Last Night: Wu-Tang Clan At Numbers
Photos by Marco Torres Method Man presses the flesh. See a slideshow of the Killer Bees (and several of H-Town's finest, who opened) here.
December 12, 2010
Sunday night's Wu-Tang Clan show ended around 2:30 this morning, after five or six openers and more than five hours on our feet. By the time the group went onstage, at around 12:50 a.m., the crowd had waited almost one hour in place, only kept alive by DJ Elroy Boogie's work and the prospect of seeing one of the best collectives in hip-hop... eventually.
There was bitching and moaning, and a few bottles thrown at the stage. Social media was in a lather with people complaining about the late starts and lulls. Fans started leaving, cursing the group, while others hunkered down for the wait. But anyone who has ever been to more than one hip-hop show knows these things don't run on time. It's the nature of the game. You wait it out.
There was a time, years ago, when rock shows were the same way, before curfews and sound ordinances laid the hammer down. The headliner would come on an hour after the last opener, working up the crowd into equal parts exhilaration and stress until the headliner decided to hit the stage. Hip-hop doesn't run on rock time.
Aftermath arrived around 9:30 p.m. in time to see Nosaprise's opening set, which gave way to Ill Iliad and Jon Black and then scene-maven Fat Tony. The concept of having local openers at touring act shows in Houston is something that we wish we could see more, especially in rock and roll. It exposes artists who may well already have firmly established fanbases to crowds who normally wouldn't see them.
Some bands coming through shun local support for whatever reason, either by what we assume is greed, or wanting to bolster their own touring supporting cats that are traveling with them in vans behind their buses.
If you saw Wu-Tang this morning (it wasn't that long ago) you would have seen a section of Houston hip-hop that is bursting with flavor and aggression. Everyone threw in harrowing sets, including Nosaprise, whose set was more punk than rap, even without instruments.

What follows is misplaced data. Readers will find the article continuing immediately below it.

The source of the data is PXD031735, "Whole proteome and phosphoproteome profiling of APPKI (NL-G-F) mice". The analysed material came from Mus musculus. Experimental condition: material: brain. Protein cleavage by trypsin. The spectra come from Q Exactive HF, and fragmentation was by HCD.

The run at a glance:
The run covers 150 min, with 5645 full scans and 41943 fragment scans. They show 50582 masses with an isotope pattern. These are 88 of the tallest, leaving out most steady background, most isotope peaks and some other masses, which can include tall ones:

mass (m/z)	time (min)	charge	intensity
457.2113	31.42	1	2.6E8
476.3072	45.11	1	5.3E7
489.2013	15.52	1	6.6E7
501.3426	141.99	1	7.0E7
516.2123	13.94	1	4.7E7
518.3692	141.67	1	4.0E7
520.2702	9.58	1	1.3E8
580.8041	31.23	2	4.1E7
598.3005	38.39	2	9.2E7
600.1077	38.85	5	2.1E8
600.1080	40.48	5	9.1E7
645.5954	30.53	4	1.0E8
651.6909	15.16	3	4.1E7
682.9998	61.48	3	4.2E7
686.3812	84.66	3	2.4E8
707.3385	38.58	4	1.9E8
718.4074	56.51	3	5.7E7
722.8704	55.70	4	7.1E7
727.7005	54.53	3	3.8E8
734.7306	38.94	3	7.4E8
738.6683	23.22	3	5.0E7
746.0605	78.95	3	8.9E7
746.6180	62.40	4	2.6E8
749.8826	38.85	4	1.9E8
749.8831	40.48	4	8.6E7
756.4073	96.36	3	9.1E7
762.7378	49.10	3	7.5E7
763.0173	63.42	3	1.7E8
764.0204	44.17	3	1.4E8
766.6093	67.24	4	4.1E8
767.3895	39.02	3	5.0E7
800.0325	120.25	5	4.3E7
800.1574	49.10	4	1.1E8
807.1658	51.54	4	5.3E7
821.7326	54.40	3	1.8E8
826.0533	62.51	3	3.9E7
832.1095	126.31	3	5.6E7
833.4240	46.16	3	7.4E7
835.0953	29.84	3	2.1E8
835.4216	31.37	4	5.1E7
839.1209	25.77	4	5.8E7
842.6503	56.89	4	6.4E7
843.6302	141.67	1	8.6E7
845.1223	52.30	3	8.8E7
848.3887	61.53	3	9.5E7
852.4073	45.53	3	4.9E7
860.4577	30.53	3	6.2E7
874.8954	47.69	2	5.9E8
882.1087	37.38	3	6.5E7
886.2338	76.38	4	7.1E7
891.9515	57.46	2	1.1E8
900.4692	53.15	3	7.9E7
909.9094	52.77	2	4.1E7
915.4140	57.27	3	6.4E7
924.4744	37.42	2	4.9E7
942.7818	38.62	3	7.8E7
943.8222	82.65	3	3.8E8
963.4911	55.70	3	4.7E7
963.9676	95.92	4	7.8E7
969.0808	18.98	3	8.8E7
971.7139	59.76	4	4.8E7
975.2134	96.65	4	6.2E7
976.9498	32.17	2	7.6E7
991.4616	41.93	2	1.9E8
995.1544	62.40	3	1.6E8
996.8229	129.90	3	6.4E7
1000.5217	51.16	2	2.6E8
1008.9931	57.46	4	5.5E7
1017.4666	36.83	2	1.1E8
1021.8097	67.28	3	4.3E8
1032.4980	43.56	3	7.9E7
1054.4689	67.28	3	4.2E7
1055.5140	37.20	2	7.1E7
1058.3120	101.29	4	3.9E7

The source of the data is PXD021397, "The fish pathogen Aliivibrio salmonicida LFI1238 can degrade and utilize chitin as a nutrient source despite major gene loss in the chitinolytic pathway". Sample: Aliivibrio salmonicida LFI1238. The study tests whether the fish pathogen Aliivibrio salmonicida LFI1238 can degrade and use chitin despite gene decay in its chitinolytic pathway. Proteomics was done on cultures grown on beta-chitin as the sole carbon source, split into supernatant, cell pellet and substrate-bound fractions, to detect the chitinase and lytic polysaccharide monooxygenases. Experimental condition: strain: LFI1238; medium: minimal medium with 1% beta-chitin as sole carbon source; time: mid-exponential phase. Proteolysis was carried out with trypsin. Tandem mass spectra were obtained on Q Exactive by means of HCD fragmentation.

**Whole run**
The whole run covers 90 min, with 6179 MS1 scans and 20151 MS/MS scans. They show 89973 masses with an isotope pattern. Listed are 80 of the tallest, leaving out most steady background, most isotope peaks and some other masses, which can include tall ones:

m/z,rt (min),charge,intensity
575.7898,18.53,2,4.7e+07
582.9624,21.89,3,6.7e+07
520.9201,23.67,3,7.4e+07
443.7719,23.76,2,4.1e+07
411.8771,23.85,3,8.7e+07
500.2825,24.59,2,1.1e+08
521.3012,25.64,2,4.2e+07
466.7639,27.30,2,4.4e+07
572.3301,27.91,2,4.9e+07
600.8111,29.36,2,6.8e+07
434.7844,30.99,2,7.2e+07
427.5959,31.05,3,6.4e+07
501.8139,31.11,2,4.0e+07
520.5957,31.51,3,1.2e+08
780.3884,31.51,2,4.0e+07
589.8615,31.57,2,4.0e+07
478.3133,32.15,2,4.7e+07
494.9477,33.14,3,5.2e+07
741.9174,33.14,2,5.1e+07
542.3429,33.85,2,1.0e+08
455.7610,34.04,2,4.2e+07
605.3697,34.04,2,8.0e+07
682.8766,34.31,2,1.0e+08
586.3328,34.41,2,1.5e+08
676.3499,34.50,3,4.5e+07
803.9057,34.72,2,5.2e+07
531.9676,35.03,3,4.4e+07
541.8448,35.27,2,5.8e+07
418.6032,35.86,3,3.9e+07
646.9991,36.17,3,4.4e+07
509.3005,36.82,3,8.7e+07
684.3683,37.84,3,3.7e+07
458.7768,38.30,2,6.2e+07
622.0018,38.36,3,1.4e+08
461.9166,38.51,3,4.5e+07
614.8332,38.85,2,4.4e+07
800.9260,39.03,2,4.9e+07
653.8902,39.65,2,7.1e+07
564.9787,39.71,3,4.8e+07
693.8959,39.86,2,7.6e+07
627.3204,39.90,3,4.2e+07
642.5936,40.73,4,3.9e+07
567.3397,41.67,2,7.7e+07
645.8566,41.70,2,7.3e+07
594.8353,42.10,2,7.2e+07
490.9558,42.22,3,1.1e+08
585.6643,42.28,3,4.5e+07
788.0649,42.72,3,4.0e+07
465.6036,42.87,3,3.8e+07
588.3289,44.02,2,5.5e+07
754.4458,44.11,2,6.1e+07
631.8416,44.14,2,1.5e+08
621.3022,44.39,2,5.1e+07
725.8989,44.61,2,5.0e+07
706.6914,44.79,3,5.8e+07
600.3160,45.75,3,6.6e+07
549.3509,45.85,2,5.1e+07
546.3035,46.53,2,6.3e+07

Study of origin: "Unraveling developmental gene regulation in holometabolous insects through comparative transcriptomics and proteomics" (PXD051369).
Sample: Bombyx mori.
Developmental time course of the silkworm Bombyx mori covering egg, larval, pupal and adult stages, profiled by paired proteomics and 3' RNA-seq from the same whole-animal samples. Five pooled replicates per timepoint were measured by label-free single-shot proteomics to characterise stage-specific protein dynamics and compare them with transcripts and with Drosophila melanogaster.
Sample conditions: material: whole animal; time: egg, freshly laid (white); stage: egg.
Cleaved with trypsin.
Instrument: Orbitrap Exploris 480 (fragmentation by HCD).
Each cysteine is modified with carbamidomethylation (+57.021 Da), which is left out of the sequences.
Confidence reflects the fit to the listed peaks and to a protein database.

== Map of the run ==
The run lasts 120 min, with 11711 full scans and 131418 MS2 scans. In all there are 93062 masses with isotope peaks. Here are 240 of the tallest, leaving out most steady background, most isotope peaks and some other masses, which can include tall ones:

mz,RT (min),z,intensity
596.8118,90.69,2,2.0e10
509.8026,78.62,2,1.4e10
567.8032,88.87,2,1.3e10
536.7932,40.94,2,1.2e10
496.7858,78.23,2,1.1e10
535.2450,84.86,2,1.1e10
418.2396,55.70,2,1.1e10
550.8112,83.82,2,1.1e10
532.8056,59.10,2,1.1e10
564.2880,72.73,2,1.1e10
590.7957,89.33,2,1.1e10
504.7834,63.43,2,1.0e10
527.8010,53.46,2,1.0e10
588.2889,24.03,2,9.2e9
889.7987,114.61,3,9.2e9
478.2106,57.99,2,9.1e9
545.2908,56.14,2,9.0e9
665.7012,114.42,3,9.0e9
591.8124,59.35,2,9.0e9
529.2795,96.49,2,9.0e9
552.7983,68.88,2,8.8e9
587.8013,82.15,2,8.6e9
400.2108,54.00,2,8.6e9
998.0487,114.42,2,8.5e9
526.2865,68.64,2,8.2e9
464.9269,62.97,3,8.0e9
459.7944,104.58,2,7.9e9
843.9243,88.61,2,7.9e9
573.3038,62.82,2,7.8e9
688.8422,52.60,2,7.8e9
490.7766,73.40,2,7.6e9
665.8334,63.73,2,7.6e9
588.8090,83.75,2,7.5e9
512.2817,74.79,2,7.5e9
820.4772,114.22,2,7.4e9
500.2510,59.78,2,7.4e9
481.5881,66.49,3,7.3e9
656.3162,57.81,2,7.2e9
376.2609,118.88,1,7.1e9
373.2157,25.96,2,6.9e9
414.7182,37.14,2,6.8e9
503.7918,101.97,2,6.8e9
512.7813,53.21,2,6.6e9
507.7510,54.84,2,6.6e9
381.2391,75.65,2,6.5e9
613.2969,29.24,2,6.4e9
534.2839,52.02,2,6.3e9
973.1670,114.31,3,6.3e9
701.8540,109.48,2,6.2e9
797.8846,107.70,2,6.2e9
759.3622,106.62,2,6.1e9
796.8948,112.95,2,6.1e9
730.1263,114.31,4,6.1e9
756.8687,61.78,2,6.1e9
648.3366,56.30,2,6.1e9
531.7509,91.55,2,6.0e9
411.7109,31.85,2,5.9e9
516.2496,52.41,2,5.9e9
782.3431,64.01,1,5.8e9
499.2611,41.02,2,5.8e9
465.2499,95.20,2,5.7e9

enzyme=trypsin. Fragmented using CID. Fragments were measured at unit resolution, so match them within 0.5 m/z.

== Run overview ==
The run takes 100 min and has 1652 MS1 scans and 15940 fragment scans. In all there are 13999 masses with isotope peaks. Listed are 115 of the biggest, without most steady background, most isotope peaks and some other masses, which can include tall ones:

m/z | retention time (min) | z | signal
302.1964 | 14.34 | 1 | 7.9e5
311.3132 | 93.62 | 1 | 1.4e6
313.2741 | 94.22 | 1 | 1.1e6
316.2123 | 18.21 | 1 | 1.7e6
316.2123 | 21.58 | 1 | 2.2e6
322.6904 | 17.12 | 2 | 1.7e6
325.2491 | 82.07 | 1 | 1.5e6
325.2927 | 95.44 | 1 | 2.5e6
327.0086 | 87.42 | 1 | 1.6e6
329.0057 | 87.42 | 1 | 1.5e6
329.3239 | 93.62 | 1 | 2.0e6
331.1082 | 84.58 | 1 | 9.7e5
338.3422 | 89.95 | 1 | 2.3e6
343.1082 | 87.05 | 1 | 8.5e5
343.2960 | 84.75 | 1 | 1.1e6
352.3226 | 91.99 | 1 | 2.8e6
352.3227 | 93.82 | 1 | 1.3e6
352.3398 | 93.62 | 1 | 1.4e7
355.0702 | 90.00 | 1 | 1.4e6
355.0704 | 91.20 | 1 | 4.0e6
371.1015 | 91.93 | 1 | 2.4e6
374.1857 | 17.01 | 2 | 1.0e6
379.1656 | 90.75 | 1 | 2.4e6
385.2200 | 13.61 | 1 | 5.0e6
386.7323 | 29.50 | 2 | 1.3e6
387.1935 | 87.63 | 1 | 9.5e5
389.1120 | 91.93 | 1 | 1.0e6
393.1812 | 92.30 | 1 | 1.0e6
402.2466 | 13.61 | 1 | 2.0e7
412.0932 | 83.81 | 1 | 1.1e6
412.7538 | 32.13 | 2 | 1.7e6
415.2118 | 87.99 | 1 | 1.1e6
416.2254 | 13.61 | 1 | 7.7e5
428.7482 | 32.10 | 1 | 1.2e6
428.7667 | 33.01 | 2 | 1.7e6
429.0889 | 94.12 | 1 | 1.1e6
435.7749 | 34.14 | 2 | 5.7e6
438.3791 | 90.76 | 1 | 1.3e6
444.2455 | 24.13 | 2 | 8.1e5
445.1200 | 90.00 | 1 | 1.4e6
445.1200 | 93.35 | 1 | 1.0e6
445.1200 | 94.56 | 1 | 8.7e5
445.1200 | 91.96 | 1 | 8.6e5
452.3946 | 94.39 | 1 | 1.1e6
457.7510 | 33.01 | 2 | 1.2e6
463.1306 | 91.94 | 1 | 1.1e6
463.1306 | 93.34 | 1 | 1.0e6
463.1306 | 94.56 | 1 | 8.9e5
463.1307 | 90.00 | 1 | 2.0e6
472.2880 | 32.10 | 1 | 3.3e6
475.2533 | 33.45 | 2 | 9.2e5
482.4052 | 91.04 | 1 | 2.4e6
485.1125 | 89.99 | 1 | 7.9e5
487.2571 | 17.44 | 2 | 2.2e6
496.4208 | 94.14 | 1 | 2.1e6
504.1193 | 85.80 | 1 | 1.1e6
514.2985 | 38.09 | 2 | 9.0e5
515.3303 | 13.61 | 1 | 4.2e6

iLL LiaD came out like a junkyard dog, begging for garbage to be thrown at him, which instigated just a small barrage of empty cups, some straws and, strangely enough, cash. His partner Jon Black was a recent find, helped along the 20 minutes of chaos.
Fat Tony came out for what we thought (haha, thinking) would be the last act before Wu-Tang like a conqueror in a full-length mink coat. He wasn't just a local opener last night, it seemed, he transcended Houston. We've seen Tony a million times before, and last night he was Texas rap. During his handful of tracks from new LP RABDARGAB, he came into his own.
B L A C K I E's small guest spot with Tony thrilled those of us in the crowd who were already familiar with him. Like we said, most of these folks probably hadn't seen any of our locals before, let alone been at a real live local hip-hop show.
Fat Tony, American Gangster style
Wu's touring opener, La The Darkman, was a total mood change from the fun Houston shit. He was like a brick wall. There was no audience interaction, and he seemed just pissed that he was there. It was like your favorite teacher falling ill and a veteran substitute being dragged out of bed to lead the class.
There was no personality and it felt generic, unlike the Wu to come. God love the dude, we know his work on record, but damn that was a buzzkill after the H-Town party.